One patient I saw during my month-long GP placement during medical school was a 55-year-old man who strolled into my room with a smile. Mr S extended his hand, and with a comment on how happy he was to help in the learning of a future doctor, revealed why he’d come in.
‘It’s probably nothing, but…’
He began to explain how he hadn’t been feeling quite right for a while. When prompted, it turned out that ‘a while’ was about 18 months. He said he felt silly coming in, but thought it was finally time to get checked out, because his tiredness during the day was impacting his work. Now I had a symptom to work with, I was in my comfort zone and began asking about his sleep, diet, bowels and mood.
‘Now you mention it…’
He found this a bit odd, since he believed he had a healthy diet and that nothing had changed recently. At this point, I realised that this, on top of a few other conditions, was a potential presentation of colorectal cancer.
Suddenly, what began as a cheery consultation was taking a more serious note, so I started to ask about other potentially serious symptoms. There had been no weight loss, fevers or appetite change, although he did describe four episodes of soaking his pyjamas with sweat at night.
After finishing off my history, I moved on to examine his abdomen. He’d described a transient, sharp epigastric pain and dull pain in both Iliac fossae, but they weren’t tender to palpation.
However, there was generalised guarding, and I found it hard to assess for any masses. Finishing with a quick weight check, I asked Mr S if there was anything he was worried about and whether he’d had any thoughts on what might be going on.
‘Not really, I think I’m probably fine. What do you think?’ he replied.
Understanding a patient’s worries can help you to alter the direction of the consultation and language that you use
I’ve obviously been asked this a lot on this placement, and finally was getting confidence to offer up my differentials and suggest what I think an appropriate management plan might be (I still like to clarify that I’m a student, and that the doctor will confirm everything once we see them).
With Mr S, however, I found this quite hard. I’d already told patients in the past that, although unlikely, some of their symptoms could be suggestive of cancer, and that it would be a good idea to get them investigated soon, but I didn’t really want to say this to someone who, up until now, seemed so cheerful.
I’d be the bearer of bad news, and potentially start one of the toughest times in Mr S’s life. I realised, though, that this is very much in doctors’ job descriptions, so eventually shared my thoughts. Instead of the word ‘cancer’, I used ‘anything more sinister’. I thought he understood what I meant, and we went in to see the GP.
After summarising and asking a few questions of her own, the GP I was with explained that I was right to suggest some further testing, and that they were quite concerned about Mr S’s symptoms. It would be important to get this investigated sooner rather than later. She also reiterated what I thought I’d already mentioned – that this could potentially be cancer. After a few moments of silence, he said: ‘I was worried you might say that. Cancer, huh…’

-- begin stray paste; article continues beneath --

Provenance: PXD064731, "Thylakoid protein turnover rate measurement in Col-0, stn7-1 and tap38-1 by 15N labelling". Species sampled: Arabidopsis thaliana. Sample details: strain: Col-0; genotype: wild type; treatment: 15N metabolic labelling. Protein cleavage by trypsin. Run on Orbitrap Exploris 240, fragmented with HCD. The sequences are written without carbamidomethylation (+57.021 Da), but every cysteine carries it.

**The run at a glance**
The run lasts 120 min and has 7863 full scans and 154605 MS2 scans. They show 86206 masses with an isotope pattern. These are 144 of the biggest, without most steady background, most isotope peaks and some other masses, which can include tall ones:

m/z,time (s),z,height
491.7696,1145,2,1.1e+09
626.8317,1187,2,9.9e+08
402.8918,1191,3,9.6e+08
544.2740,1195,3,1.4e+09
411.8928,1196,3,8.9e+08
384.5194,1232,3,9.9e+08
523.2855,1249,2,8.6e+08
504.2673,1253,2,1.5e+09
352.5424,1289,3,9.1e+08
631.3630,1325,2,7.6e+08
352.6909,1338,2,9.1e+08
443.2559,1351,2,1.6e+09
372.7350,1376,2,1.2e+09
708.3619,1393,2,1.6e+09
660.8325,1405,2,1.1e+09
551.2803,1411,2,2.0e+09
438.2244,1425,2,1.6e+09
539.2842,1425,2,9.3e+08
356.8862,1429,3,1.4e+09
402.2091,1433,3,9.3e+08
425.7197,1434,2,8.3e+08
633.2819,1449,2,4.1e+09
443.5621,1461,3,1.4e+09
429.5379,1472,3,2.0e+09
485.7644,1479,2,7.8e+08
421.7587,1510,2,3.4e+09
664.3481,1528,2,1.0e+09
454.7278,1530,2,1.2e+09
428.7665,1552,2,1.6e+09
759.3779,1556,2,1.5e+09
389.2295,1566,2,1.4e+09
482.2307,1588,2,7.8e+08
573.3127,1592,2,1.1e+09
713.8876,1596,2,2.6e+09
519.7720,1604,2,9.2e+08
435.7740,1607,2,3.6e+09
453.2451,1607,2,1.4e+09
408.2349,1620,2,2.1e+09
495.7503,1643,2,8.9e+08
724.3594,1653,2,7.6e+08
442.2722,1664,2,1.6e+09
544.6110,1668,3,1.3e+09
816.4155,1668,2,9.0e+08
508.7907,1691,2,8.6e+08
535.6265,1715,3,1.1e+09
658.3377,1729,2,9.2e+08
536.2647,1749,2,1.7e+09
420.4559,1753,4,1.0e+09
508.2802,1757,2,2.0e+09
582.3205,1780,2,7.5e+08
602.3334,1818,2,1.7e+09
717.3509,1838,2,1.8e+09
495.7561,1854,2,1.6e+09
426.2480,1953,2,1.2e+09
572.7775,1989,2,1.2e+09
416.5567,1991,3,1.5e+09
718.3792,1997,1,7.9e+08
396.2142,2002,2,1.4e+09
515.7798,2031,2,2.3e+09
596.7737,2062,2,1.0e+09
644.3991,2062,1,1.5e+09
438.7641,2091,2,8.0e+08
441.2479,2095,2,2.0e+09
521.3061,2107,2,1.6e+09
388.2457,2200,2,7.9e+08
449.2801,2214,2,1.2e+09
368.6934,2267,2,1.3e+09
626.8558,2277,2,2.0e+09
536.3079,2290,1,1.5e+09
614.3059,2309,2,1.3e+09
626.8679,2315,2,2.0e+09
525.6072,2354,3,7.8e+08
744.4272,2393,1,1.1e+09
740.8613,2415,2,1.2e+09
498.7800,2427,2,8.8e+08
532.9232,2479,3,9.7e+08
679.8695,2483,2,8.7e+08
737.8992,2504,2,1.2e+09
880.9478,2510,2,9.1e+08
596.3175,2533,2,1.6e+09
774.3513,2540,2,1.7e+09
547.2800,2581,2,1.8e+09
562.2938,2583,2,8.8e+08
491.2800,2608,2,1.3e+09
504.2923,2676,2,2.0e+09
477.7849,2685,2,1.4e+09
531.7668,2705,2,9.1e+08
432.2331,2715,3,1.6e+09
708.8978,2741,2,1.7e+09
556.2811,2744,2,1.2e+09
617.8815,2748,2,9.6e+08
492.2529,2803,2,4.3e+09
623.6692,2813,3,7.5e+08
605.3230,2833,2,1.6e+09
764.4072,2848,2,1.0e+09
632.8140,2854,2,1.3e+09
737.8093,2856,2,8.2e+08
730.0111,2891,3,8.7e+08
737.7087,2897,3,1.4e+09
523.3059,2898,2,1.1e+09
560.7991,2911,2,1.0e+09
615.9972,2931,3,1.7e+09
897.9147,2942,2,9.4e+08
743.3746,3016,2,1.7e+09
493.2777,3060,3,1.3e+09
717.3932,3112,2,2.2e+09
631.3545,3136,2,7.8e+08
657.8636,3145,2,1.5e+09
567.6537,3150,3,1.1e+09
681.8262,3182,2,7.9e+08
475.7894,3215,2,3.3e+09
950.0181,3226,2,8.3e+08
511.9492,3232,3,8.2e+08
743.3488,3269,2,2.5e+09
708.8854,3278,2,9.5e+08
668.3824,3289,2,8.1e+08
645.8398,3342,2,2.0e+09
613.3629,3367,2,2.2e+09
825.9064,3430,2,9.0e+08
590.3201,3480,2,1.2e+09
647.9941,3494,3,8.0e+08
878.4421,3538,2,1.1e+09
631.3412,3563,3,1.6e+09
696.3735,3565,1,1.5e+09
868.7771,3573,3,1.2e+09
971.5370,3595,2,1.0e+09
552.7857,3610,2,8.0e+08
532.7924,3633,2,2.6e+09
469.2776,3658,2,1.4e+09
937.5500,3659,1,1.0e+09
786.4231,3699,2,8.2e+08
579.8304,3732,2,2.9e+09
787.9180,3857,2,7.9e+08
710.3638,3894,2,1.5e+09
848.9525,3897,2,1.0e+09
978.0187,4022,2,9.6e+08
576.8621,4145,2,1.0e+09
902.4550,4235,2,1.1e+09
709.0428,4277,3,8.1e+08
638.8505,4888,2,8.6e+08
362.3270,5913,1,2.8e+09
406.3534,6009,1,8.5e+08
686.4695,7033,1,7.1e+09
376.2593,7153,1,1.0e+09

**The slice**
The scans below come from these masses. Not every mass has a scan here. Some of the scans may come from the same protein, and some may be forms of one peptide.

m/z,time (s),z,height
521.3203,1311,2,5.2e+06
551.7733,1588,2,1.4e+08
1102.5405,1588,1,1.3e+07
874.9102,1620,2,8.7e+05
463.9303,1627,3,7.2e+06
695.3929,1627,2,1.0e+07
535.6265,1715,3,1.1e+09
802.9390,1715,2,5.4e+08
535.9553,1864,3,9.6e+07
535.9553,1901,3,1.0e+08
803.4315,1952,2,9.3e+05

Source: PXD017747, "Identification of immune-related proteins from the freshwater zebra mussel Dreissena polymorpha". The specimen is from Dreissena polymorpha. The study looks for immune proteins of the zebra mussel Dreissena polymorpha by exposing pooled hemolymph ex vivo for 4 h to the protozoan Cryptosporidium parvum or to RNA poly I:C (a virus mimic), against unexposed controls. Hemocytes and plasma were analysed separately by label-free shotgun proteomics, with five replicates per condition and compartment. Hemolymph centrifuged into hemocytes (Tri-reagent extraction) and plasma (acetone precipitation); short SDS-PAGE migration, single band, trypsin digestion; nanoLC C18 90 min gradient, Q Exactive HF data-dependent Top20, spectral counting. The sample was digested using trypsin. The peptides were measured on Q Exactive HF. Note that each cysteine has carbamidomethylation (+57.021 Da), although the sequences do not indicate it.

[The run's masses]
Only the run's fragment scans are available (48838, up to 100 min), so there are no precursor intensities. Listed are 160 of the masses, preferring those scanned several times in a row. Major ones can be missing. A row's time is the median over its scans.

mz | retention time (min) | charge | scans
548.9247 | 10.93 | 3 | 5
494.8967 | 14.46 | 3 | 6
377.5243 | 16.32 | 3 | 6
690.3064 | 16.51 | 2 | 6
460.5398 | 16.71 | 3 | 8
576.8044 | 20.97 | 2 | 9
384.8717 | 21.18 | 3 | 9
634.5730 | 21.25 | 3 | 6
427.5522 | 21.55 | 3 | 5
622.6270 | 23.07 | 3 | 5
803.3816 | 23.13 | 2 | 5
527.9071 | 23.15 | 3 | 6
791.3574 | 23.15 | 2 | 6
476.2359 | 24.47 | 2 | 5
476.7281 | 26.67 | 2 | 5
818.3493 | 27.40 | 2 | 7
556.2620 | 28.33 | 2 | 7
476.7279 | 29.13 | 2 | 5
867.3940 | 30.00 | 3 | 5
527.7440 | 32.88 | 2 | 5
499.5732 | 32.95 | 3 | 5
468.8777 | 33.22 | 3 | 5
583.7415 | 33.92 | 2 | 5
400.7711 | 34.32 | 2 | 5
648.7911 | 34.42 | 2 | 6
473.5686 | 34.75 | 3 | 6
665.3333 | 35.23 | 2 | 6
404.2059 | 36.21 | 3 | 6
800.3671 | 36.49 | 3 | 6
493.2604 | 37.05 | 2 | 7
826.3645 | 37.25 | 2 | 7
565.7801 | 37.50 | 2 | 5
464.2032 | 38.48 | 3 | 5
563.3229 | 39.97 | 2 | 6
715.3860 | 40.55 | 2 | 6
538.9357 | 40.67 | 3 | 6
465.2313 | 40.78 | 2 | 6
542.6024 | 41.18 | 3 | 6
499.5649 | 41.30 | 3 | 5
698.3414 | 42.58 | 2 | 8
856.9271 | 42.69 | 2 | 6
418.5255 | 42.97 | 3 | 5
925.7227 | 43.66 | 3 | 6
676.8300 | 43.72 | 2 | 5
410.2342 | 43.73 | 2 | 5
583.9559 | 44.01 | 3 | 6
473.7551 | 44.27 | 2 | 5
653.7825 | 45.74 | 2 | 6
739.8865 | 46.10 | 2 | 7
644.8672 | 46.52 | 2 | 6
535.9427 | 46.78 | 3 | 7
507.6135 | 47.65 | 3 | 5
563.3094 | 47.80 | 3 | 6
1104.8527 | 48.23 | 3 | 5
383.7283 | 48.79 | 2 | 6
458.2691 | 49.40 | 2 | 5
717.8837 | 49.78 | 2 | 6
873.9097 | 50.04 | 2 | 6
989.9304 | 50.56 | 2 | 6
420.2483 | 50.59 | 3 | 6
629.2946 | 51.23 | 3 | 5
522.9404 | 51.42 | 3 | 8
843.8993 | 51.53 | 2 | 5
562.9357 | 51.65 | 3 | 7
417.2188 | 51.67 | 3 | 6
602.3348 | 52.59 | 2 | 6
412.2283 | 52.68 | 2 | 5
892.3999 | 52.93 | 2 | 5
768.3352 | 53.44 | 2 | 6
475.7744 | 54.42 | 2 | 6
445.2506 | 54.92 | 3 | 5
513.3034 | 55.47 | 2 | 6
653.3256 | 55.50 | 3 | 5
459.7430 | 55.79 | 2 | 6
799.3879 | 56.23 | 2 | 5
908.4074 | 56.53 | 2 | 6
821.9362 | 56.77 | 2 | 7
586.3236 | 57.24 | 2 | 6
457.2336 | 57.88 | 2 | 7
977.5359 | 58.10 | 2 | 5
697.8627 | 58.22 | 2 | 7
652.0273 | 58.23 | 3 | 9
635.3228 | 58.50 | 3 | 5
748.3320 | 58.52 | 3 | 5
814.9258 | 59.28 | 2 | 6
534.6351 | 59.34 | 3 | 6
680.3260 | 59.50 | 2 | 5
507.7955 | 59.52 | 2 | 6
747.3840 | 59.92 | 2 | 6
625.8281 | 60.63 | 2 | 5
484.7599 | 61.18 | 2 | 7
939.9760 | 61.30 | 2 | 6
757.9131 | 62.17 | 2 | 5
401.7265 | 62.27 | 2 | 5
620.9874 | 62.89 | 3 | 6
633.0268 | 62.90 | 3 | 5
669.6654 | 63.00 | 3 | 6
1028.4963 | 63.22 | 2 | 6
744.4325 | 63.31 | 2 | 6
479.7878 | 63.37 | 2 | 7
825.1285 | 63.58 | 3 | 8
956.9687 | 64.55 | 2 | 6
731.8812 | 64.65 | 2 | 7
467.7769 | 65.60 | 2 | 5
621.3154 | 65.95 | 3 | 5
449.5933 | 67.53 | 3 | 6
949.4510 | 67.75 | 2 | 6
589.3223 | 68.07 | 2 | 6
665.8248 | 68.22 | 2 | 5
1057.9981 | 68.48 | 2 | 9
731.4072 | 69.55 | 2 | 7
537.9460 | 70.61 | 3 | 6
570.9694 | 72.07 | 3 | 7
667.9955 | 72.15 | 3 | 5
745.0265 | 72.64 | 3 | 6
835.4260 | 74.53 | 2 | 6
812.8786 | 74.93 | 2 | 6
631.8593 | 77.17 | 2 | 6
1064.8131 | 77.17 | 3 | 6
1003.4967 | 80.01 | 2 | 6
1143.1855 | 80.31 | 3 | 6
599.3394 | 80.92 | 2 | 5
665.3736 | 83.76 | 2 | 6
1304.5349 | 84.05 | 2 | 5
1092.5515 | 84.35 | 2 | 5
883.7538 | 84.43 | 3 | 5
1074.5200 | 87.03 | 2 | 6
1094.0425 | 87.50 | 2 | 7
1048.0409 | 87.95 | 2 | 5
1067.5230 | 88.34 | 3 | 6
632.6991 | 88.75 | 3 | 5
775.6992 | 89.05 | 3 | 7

His cheerful demeanour was a distant memory as the three of us sat there, the sun coming in through the blinds, creating a heat that seemed to press down on us.
I realised then that what I’d said earlier about ‘sinister symptoms’ was actually quite fluffy and really didn’t hit home with Mr S.
The GP helped to lift the mood a little by reassuring Mr S that this was just one of many possibilities, but one we wouldn’t want to miss. He agreed, and as the consultation wrapped up, began to seem more like himself. He left the room with the smile back on his face, but I noticed that his movements were slower than before.
Reflecting on what went well in this consultation, and the areas I’d like to improve upon in the future, I think I took a good history and examination, which was verified when the GP couldn’t gather any new information on her cross-examination. I also feel I established a good rapport with Mr S. That being said, I was unable to elicit his concern of a cancer diagnosis, which had clearly been on his mind. This troubled me, because I thought I’d attempted to do this, and have been wondering why I failed to do so. I think it came down to language – although I asked Mr S his opinion of what was going on, I should have followed up with a direct question of: ‘Is there anything you’re worried this might be?’
Asking Mr S what he thought it might be may have put pressure on him to suggest what he thought was a credible diagnosis. Asking about his worries would have been a more open question, removing this pressure. I think this would have led to him opening up more.
I also think that my hesitancy to broach the topic of cancer was an issue. It led to Mr S and I perceiving the consultation in two different ways. Also, if I’d referred him onto a two-week-wait pathway without him understanding why, the word ‘cancer’ would likely have popped up elsewhere, damaging our doctor-patient relationship, since he would have felt as if I wasn’t being honest with him.
I now realise the importance of being direct when discussing difficult topics, to ensure both the patient and myself are on the same page.
Both issues I encountered during my consultation with Mr S were due to one of us not revealing our true concerns. In future, I’ll try harder to elicit my patient’s concerns, and be more open with mine. My hope is that my patients will then leave me feeling they’ve been listened to; that their concerns addressed; and, in as many cases as possible, their problem alleviated.
Connor Price is a final-year medical student at UCL, with an interest in general practice